Books by Kristen den Hartog

Kristen den Hartog is 35 years old and lives in Toronto, where she works as a florist while writing her second novel. Her work has been published throughout Canada in literary magazines and short-story anthologies, including The Journey Prize Anthology an


THE GIRL GIANT by Kristen den Hartog
FICTION & LITERATURE
Released: June 5, 2012

"Innocent and dreamy, combining fairy tale and true giants in history, den Hartog's simple story offers a sweetly insightful mix of anguish and tenderness."
The delicately-drawn portrait of an unlikely, fragile family comprising English war bride Elspeth, Canadian postman James and their giant daughter Ruth. Read full book review >
HISTORY
Released: April 28, 2009

"A full-bodied, moving story of a battered populace that refused to be annihilated."
Canadian novelist den Hartog (Origin of Haloes, 2005, etc.) and her older sister Kasaboski re-create the Nazi occupation of their grandparents' homeland. Read full book review >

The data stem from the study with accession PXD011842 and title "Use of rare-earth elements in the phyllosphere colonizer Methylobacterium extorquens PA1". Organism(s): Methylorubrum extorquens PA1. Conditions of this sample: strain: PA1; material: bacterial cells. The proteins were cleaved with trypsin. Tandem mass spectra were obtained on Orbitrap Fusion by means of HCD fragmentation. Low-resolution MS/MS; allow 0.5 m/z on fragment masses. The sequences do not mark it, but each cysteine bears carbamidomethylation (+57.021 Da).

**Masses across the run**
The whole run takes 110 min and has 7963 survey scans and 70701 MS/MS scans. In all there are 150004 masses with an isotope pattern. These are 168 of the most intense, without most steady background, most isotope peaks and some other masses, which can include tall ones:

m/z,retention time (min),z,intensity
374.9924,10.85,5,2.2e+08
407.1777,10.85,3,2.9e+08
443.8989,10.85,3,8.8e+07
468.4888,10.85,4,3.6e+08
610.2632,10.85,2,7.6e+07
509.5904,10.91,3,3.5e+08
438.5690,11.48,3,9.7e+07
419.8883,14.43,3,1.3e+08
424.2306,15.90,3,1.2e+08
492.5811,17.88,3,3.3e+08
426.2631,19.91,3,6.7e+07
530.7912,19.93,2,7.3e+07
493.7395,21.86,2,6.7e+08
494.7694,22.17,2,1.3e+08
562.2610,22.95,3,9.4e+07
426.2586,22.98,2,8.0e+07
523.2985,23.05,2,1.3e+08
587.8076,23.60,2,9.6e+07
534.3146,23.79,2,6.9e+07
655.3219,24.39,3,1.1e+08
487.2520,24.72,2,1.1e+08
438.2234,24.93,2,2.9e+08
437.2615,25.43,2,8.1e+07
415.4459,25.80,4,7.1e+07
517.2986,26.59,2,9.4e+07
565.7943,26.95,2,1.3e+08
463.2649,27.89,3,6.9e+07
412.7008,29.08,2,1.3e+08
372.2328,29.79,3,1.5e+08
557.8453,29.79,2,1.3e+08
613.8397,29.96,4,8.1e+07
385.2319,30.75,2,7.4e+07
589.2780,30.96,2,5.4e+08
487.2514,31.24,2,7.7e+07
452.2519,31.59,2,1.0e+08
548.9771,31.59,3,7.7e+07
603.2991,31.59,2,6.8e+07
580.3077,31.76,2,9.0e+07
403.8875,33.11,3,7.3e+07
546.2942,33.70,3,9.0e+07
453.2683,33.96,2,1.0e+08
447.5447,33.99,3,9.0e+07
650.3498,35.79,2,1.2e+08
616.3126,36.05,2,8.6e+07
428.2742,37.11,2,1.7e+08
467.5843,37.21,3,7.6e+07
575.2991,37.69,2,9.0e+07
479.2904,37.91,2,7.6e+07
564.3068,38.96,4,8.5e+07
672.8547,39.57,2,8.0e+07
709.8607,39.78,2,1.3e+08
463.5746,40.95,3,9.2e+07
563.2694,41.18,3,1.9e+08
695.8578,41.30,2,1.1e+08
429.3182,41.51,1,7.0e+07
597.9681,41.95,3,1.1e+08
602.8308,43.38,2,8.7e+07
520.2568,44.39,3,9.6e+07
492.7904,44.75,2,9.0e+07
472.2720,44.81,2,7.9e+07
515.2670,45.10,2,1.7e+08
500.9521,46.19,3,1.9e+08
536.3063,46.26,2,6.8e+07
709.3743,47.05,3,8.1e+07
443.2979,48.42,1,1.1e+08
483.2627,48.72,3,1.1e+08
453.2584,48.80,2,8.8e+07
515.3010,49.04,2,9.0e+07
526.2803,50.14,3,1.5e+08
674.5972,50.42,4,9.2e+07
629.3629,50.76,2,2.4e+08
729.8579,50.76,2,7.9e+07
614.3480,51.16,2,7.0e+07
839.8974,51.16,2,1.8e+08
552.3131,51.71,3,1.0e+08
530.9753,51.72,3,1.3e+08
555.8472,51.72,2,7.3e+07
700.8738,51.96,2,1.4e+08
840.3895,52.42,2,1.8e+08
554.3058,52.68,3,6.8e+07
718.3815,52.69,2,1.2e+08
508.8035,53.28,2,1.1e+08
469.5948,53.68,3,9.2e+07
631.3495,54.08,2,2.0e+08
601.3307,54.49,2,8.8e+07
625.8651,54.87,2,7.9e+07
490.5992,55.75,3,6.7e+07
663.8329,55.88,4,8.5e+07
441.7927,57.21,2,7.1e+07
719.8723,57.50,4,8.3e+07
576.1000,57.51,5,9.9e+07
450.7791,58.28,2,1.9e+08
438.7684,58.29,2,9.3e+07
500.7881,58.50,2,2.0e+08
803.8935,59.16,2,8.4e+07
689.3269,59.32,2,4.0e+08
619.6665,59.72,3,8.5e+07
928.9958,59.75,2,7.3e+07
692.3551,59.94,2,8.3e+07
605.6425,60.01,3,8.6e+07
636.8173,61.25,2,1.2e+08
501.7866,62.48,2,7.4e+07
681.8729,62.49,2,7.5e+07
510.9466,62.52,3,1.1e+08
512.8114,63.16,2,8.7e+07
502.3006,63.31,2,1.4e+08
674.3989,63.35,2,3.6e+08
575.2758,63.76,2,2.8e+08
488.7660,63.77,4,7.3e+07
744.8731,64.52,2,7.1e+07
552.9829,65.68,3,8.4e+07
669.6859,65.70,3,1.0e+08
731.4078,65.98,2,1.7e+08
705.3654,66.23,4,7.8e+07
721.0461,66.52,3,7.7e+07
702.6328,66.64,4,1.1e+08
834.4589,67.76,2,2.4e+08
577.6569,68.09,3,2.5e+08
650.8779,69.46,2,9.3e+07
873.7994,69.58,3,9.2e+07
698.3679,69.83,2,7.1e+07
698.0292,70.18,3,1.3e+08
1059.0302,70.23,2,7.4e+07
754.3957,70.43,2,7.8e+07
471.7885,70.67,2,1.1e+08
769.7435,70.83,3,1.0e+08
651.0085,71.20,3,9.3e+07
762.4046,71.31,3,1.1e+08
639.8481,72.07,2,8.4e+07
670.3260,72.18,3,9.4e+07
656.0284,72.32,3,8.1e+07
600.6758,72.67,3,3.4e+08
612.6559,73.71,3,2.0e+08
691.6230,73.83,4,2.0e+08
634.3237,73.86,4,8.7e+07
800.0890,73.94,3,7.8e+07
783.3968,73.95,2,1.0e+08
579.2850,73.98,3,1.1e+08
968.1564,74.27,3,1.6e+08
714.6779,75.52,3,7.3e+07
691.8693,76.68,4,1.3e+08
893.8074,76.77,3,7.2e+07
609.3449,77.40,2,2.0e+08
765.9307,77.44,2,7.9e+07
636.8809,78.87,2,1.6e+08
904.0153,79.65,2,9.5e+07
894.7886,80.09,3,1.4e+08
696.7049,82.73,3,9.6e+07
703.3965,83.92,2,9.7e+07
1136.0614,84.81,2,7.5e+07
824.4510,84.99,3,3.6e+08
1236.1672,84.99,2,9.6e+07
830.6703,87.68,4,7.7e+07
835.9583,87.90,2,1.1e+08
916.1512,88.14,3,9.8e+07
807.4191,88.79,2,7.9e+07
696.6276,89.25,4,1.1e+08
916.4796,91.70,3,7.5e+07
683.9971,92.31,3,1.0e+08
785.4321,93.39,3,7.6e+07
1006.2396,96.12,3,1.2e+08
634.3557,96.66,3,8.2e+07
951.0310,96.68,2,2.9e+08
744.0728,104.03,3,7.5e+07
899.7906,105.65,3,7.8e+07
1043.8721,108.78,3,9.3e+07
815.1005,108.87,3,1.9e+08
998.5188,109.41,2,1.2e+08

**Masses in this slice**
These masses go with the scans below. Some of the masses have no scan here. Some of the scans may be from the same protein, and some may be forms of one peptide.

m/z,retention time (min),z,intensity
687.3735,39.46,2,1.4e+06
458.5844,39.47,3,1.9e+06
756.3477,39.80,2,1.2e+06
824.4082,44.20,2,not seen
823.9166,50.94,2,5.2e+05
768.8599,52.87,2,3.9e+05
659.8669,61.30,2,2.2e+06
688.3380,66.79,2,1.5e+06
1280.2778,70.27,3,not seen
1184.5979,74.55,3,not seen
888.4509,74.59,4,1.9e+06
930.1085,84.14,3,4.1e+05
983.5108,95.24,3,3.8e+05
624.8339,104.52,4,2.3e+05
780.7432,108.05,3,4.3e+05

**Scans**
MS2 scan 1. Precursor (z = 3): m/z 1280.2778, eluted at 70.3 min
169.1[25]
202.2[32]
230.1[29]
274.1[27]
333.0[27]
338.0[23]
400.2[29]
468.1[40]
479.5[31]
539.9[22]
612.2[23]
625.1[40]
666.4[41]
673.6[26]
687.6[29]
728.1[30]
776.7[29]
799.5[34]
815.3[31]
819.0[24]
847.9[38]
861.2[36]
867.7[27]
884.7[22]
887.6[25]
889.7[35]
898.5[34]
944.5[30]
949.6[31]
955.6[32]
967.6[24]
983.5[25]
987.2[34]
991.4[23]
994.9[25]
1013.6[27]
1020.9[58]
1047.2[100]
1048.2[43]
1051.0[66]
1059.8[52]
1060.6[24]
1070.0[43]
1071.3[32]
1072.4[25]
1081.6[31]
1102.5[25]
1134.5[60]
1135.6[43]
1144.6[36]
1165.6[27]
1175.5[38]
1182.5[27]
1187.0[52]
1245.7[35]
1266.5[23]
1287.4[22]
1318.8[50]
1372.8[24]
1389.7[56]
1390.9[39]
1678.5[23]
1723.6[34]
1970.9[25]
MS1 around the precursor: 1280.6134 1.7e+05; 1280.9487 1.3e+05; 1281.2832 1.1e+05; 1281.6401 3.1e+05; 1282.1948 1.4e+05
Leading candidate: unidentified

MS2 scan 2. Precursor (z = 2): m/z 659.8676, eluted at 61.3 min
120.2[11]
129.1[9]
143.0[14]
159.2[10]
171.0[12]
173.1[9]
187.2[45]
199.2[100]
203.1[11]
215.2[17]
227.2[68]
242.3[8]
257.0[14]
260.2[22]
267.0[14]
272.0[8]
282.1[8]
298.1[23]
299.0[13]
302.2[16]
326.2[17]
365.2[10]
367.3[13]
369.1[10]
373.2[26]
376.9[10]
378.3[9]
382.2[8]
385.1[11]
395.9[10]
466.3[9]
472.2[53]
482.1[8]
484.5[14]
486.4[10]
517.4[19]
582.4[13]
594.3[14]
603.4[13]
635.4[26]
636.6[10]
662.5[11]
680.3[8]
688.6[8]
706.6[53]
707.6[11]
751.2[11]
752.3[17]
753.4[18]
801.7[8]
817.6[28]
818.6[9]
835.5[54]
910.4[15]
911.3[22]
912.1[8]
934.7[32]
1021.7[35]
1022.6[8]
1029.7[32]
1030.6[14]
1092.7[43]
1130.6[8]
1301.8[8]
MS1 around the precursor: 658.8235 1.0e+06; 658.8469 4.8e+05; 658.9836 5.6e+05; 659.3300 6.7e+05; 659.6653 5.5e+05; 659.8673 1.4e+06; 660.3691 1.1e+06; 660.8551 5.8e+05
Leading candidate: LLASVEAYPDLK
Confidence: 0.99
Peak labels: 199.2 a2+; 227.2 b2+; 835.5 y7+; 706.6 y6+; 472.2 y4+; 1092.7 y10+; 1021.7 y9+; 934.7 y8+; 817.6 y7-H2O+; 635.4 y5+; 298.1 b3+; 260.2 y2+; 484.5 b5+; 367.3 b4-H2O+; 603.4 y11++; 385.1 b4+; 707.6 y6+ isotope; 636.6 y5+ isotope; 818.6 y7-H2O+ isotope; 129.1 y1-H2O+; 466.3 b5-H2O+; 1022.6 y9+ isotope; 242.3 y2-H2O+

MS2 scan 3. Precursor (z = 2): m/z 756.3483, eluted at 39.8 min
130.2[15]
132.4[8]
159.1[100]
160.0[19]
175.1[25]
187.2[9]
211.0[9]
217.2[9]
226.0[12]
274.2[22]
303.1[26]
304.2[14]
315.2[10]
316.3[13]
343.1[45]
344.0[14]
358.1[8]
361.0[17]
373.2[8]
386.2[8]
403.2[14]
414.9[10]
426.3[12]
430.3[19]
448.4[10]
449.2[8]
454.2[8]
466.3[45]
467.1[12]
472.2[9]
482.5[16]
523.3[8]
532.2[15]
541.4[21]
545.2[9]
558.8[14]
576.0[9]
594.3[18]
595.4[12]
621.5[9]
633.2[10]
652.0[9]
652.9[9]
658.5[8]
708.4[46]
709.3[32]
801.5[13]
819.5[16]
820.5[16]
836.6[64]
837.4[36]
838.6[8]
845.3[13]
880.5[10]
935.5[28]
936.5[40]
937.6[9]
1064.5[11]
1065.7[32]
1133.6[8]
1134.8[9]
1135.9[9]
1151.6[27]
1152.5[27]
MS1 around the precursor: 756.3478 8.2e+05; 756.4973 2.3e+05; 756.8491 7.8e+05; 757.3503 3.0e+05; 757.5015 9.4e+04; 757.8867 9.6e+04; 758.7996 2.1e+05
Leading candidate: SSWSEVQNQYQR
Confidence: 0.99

ORIGIN OF HALOES by Kristen den Hartog
FICTION & LITERATURE
Released: Sept. 5, 2005

"Sketchy, toneless family drama in the Northern hinterland."
Patchily contrived tale about surviving abandonment, from Canadian novelist den Hartog (Water Wings, 2004, etc.). Read full book review >
WATER WINGS by Kristen den Hartog
FICTION & LITERATURE
Released: Feb. 5, 2004

"A sweetly pleasing though scarcely satisfying narrative."
Canadian den Hartog's first novel comes after the American publication of her second (The Perpetual Ending, p. 8) and is again about independent sisters and their pretty but vapid mother bereft of husband. Read full book review >
THE PERPETUAL ENDING by Kristen den Hartog
FICTION & LITERATURE
Released: Feb. 5, 2003

"A story of quiet beauty that doesn't require the contrived insertion of fairy tales to enchant. (Later this year MacAdam/Cage will publish den Hartog's debut novel, Water Wings, which has already appeared in Canada.)"
Canadian den Hartog follows a twin back to her ruptured childhood in 1980s Ontario, where she suffered the tragic loss of her sister. Read full book review >